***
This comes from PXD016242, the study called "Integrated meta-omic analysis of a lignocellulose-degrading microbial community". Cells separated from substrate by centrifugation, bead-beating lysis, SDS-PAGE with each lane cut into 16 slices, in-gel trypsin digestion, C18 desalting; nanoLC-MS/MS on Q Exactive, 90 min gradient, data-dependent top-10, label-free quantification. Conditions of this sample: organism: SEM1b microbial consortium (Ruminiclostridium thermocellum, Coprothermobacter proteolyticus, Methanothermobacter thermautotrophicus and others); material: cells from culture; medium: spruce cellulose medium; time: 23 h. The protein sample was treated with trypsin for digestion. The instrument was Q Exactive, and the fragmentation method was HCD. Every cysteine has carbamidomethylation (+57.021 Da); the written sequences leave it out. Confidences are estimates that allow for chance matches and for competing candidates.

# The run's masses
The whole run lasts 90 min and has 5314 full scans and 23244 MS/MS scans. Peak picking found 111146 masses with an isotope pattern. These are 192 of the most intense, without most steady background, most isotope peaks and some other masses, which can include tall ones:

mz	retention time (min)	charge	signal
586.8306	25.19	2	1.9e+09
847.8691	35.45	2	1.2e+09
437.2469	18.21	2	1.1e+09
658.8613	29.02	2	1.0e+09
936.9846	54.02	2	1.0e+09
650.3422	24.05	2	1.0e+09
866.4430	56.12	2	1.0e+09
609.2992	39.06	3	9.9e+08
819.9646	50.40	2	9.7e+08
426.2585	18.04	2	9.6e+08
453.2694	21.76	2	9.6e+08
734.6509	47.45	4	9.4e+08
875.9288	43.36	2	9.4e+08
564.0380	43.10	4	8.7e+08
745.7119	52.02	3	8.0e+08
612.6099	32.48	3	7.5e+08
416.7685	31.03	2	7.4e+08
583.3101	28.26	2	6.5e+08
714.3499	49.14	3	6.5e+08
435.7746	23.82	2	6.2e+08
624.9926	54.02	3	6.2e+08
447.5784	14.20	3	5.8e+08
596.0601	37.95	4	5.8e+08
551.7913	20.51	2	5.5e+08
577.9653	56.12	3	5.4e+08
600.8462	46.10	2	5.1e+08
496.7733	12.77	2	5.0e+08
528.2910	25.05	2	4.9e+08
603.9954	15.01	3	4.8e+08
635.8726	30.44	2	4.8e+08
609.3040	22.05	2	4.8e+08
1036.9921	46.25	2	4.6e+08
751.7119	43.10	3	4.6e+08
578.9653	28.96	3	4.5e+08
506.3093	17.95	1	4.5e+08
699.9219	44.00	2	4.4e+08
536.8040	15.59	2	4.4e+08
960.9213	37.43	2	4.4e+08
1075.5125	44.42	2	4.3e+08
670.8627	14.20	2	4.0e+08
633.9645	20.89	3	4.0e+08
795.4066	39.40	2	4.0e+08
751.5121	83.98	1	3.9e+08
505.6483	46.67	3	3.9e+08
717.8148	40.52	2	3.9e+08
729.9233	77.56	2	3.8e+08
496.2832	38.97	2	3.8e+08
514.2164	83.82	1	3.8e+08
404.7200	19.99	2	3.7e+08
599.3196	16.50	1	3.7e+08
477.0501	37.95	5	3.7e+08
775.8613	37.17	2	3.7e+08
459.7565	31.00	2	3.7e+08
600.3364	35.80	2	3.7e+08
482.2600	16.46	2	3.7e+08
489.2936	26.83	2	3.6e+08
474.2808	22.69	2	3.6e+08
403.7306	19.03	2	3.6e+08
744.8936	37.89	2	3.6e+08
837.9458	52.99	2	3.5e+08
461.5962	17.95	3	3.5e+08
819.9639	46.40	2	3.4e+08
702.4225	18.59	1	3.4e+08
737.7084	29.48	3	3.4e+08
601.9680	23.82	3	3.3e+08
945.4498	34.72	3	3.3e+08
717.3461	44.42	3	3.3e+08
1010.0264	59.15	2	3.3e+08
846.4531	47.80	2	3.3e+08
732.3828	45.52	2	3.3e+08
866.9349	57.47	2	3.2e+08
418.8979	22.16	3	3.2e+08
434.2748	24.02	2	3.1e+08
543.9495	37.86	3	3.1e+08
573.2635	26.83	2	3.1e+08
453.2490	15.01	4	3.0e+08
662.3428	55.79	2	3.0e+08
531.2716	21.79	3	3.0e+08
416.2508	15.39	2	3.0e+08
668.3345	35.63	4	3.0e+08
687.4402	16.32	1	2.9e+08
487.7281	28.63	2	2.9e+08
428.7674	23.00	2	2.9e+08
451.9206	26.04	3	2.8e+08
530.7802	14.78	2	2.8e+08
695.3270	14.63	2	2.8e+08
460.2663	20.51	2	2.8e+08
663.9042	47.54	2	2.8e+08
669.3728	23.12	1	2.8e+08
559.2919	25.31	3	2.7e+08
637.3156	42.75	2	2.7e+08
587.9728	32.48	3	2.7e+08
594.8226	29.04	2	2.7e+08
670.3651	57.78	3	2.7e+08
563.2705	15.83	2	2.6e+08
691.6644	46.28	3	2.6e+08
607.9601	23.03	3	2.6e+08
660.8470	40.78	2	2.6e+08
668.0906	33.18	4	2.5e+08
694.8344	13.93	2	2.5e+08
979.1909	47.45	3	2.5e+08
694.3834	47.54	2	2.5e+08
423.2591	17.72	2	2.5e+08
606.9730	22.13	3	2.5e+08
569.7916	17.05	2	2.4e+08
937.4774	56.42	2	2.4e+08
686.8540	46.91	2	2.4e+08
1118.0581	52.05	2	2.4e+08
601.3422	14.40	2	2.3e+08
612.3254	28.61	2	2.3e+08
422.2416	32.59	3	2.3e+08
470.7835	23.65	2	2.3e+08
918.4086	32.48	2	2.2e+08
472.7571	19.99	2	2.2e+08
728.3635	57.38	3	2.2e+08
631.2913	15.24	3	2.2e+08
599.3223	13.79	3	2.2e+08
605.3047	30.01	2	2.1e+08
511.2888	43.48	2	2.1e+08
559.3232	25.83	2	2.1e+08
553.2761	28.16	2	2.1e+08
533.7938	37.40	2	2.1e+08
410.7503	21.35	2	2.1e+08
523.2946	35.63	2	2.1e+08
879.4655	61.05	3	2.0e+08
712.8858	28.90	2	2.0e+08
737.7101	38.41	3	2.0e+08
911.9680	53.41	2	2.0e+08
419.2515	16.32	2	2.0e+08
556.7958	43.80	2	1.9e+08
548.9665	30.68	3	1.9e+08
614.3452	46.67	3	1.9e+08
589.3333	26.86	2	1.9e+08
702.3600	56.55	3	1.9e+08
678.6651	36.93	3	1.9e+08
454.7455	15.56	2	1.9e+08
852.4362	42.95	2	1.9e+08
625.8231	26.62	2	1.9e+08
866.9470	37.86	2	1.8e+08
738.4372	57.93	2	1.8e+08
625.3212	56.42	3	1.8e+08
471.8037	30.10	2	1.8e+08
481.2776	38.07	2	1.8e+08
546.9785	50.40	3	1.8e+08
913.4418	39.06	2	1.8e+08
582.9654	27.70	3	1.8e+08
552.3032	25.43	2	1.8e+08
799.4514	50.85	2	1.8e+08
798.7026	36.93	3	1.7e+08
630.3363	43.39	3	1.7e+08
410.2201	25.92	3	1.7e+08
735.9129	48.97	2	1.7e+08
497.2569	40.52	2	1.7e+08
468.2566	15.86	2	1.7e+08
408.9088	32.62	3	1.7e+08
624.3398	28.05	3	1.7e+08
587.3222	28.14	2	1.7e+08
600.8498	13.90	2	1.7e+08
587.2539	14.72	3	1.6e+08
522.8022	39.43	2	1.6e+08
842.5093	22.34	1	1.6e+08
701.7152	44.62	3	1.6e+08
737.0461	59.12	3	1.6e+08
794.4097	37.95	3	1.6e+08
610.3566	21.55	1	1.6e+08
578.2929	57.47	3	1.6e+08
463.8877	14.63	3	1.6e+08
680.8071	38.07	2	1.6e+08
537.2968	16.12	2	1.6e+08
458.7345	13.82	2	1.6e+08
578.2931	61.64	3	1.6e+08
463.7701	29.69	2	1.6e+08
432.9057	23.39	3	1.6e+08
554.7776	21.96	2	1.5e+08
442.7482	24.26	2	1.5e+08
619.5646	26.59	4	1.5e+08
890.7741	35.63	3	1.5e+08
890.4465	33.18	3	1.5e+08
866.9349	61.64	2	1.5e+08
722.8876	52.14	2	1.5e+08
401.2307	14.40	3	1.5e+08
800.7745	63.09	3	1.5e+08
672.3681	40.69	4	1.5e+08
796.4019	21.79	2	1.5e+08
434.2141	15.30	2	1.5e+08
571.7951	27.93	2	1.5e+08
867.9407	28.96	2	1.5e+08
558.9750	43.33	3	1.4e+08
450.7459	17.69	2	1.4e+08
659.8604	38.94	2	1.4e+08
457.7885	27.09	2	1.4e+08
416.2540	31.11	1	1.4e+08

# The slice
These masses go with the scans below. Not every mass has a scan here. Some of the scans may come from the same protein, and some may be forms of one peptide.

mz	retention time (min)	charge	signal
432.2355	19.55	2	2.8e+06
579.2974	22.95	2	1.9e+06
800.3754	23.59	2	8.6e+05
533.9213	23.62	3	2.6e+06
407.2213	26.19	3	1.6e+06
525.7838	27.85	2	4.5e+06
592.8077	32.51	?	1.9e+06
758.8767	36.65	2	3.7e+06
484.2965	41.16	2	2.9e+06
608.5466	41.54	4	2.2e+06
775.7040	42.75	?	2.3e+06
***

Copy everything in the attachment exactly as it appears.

This comes from PXD016242, the study called "Integrated meta-omic analysis of a lignocellulose-degrading microbial community". Cells separated from substrate by centrifugation, bead-beating lysis, SDS-PAGE with each lane cut into 16 slices, in-gel trypsin digestion, C18 desalting; nanoLC-MS/MS on Q Exactive, 90 min gradient, data-dependent top-10, label-free quantification. Conditions of this sample: organism: SEM1b microbial consortium (Ruminiclostridium thermocellum, Coprothermobacter proteolyticus, Methanothermobacter thermautotrophicus and others); material: cells from culture; medium: spruce cellulose medium; time: 23 h. The protein sample was treated with trypsin for digestion. The instrument was Q Exactive, and the fragmentation method was HCD. Every cysteine has carbamidomethylation (+57.021 Da); the written sequences leave it out. Confidences are estimates that allow for chance matches and for competing candidates.

# The run's masses
The whole run lasts 90 min and has 5314 full scans and 23244 MS/MS scans. Peak picking found 111146 masses with an isotope pattern. These are 192 of the most intense, without most steady background, most isotope peaks and some other masses, which can include tall ones:

mz	retention time (min)	charge	signal
586.8306	25.19	2	1.9e+09
847.8691	35.45	2	1.2e+09
437.2469	18.21	2	1.1e+09
658.8613	29.02	2	1.0e+09
936.9846	54.02	2	1.0e+09
650.3422	24.05	2	1.0e+09
866.4430	56.12	2	1.0e+09
609.2992	39.06	3	9.9e+08
819.9646	50.40	2	9.7e+08
426.2585	18.04	2	9.6e+08
453.2694	21.76	2	9.6e+08
734.6509	47.45	4	9.4e+08
875.9288	43.36	2	9.4e+08
564.0380	43.10	4	8.7e+08
745.7119	52.02	3	8.0e+08
612.6099	32.48	3	7.5e+08
416.7685	31.03	2	7.4e+08
583.3101	28.26	2	6.5e+08
714.3499	49.14	3	6.5e+08
435.7746	23.82	2	6.2e+08
624.9926	54.02	3	6.2e+08
447.5784	14.20	3	5.8e+08
596.0601	37.95	4	5.8e+08
551.7913	20.51	2	5.5e+08
577.9653	56.12	3	5.4e+08
600.8462	46.10	2	5.1e+08
496.7733	12.77	2	5.0e+08
528.2910	25.05	2	4.9e+08
603.9954	15.01	3	4.8e+08
635.8726	30.44	2	4.8e+08
609.3040	22.05	2	4.8e+08
1036.9921	46.25	2	4.6e+08
751.7119	43.10	3	4.6e+08
578.9653	28.96	3	4.5e+08
506.3093	17.95	1	4.5e+08
699.9219	44.00	2	4.4e+08
536.8040	15.59	2	4.4e+08
960.9213	37.43	2	4.4e+08
1075.5125	44.42	2	4.3e+08
670.8627	14.20	2	4.0e+08
633.9645	20.89	3	4.0e+08
795.4066	39.40	2	4.0e+08
751.5121	83.98	1	3.9e+08
505.6483	46.67	3	3.9e+08
717.8148	40.52	2	3.9e+08
729.9233	77.56	2	3.8e+08
496.2832	38.97	2	3.8e+08
514.2164	83.82	1	3.8e+08
404.7200	19.99	2	3.7e+08
599.3196	16.50	1	3.7e+08
477.0501	37.95	5	3.7e+08
775.8613	37.17	2	3.7e+08
459.7565	31.00	2	3.7e+08
600.3364	35.80	2	3.7e+08
482.2600	16.46	2	3.7e+08
489.2936	26.83	2	3.6e+08
474.2808	22.69	2	3.6e+08
403.7306	19.03	2	3.6e+08
744.8936	37.89	2	3.6e+08
837.9458	52.99	2	3.5e+08
461.5962	17.95	3	3.5e+08
819.9639	46.40	2	3.4e+08
702.4225	18.59	1	3.4e+08
737.7084	29.48	3	3.4e+08
601.9680	23.82	3	3.3e+08
945.4498	34.72	3	3.3e+08
717.3461	44.42	3	3.3e+08
1010.0264	59.15	2	3.3e+08
846.4531	47.80	2	3.3e+08
732.3828	45.52	2	3.3e+08
866.9349	57.47	2	3.2e+08
418.8979	22.16	3	3.2e+08
434.2748	24.02	2	3.1e+08
543.9495	37.86	3	3.1e+08
573.2635	26.83	2	3.1e+08
453.2490	15.01	4	3.0e+08
662.3428	55.79	2	3.0e+08
531.2716	21.79	3	3.0e+08
416.2508	15.39	2	3.0e+08
668.3345	35.63	4	3.0e+08
687.4402	16.32	1	2.9e+08
487.7281	28.63	2	2.9e+08
428.7674	23.00	2	2.9e+08
451.9206	26.04	3	2.8e+08
530.7802	14.78	2	2.8e+08
695.3270	14.63	2	2.8e+08
460.2663	20.51	2	2.8e+08
663.9042	47.54	2	2.8e+08
669.3728	23.12	1	2.8e+08
559.2919	25.31	3	2.7e+08
637.3156	42.75	2	2.7e+08
587.9728	32.48	3	2.7e+08
594.8226	29.04	2	2.7e+08
670.3651	57.78	3	2.7e+08
563.2705	15.83	2	2.6e+08
691.6644	46.28	3	2.6e+08
607.9601	23.03	3	2.6e+08
660.8470	40.78	2	2.6e+08
668.0906	33.18	4	2.5e+08
694.8344	13.93	2	2.5e+08
979.1909	47.45	3	2.5e+08
694.3834	47.54	2	2.5e+08
423.2591	17.72	2	2.5e+08
606.9730	22.13	3	2.5e+08
569.7916	17.05	2	2.4e+08
937.4774	56.42	2	2.4e+08
686.8540	46.91	2	2.4e+08
1118.0581	52.05	2	2.4e+08
601.3422	14.40	2	2.3e+08
612.3254	28.61	2	2.3e+08
422.2416	32.59	3	2.3e+08
470.7835	23.65	2	2.3e+08
918.4086	32.48	2	2.2e+08
472.7571	19.99	2	2.2e+08
728.3635	57.38	3	2.2e+08
631.2913	15.24	3	2.2e+08
599.3223	13.79	3	2.2e+08
605.3047	30.01	2	2.1e+08
511.2888	43.48	2	2.1e+08
559.3232	25.83	2	2.1e+08
553.2761	28.16	2	2.1e+08
533.7938	37.40	2	2.1e+08
410.7503	21.35	2	2.1e+08
523.2946	35.63	2	2.1e+08
879.4655	61.05	3	2.0e+08
712.8858	28.90	2	2.0e+08
737.7101	38.41	3	2.0e+08
911.9680	53.41	2	2.0e+08
419.2515	16.32	2	2.0e+08
556.7958	43.80	2	1.9e+08
548.9665	30.68	3	1.9e+08
614.3452	46.67	3	1.9e+08
589.3333	26.86	2	1.9e+08
702.3600	56.55	3	1.9e+08
678.6651	36.93	3	1.9e+08
454.7455	15.56	2	1.9e+08
852.4362	42.95	2	1.9e+08
625.8231	26.62	2	1.9e+08
866.9470	37.86	2	1.8e+08
738.4372	57.93	2	1.8e+08
625.3212	56.42	3	1.8e+08
471.8037	30.10	2	1.8e+08
481.2776	38.07	2	1.8e+08
546.9785	50.40	3	1.8e+08
913.4418	39.06	2	1.8e+08
582.9654	27.70	3	1.8e+08
552.3032	25.43	2	1.8e+08
799.4514	50.85	2	1.8e+08
798.7026	36.93	3	1.7e+08
630.3363	43.39	3	1.7e+08
410.2201	25.92	3	1.7e+08
735.9129	48.97	2	1.7e+08
497.2569	40.52	2	1.7e+08
468.2566	15.86	2	1.7e+08
408.9088	32.62	3	1.7e+08
624.3398	28.05	3	1.7e+08
587.3222	28.14	2	1.7e+08
600.8498	13.90	2	1.7e+08
587.2539	14.72	3	1.6e+08
522.8022	39.43	2	1.6e+08
842.5093	22.34	1	1.6e+08
701.7152	44.62	3	1.6e+08
737.0461	59.12	3	1.6e+08
794.4097	37.95	3	1.6e+08
610.3566	21.55	1	1.6e+08
578.2929	57.47	3	1.6e+08
463.8877	14.63	3	1.6e+08
680.8071	38.07	2	1.6e+08
537.2968	16.12	2	1.6e+08
458.7345	13.82	2	1.6e+08
578.2931	61.64	3	1.6e+08
463.7701	29.69	2	1.6e+08
432.9057	23.39	3	1.6e+08
554.7776	21.96	2	1.5e+08
442.7482	24.26	2	1.5e+08
619.5646	26.59	4	1.5e+08
890.7741	35.63	3	1.5e+08
890.4465	33.18	3	1.5e+08
866.9349	61.64	2	1.5e+08
722.8876	52.14	2	1.5e+08
401.2307	14.40	3	1.5e+08
800.7745	63.09	3	1.5e+08
672.3681	40.69	4	1.5e+08
796.4019	21.79	2	1.5e+08
434.2141	15.30	2	1.5e+08
571.7951	27.93	2	1.5e+08
867.9407	28.96	2	1.5e+08
558.9750	43.33	3	1.4e+08
450.7459	17.69	2	1.4e+08
659.8604	38.94	2	1.4e+08
457.7885	27.09	2	1.4e+08
416.2540	31.11	1	1.4e+08

# The slice
These masses go with the scans below. Not every mass has a scan here. Some of the scans may come from the same protein, and some may be forms of one peptide.

mz	retention time (min)	charge	signal
432.2355	19.55	2	2.8e+06
579.2974	22.95	2	1.9e+06
800.3754	23.59	2	8.6e+05
533.9213	23.62	3	2.6e+06
407.2213	26.19	3	1.6e+06
525.7838	27.85	2	4.5e+06
592.8077	32.51	?	1.9e+06
758.8767	36.65	2	3.7e+06
484.2965	41.16	2	2.9e+06
608.5466	41.54	4	2.2e+06
775.7040	42.75	?	2.3e+06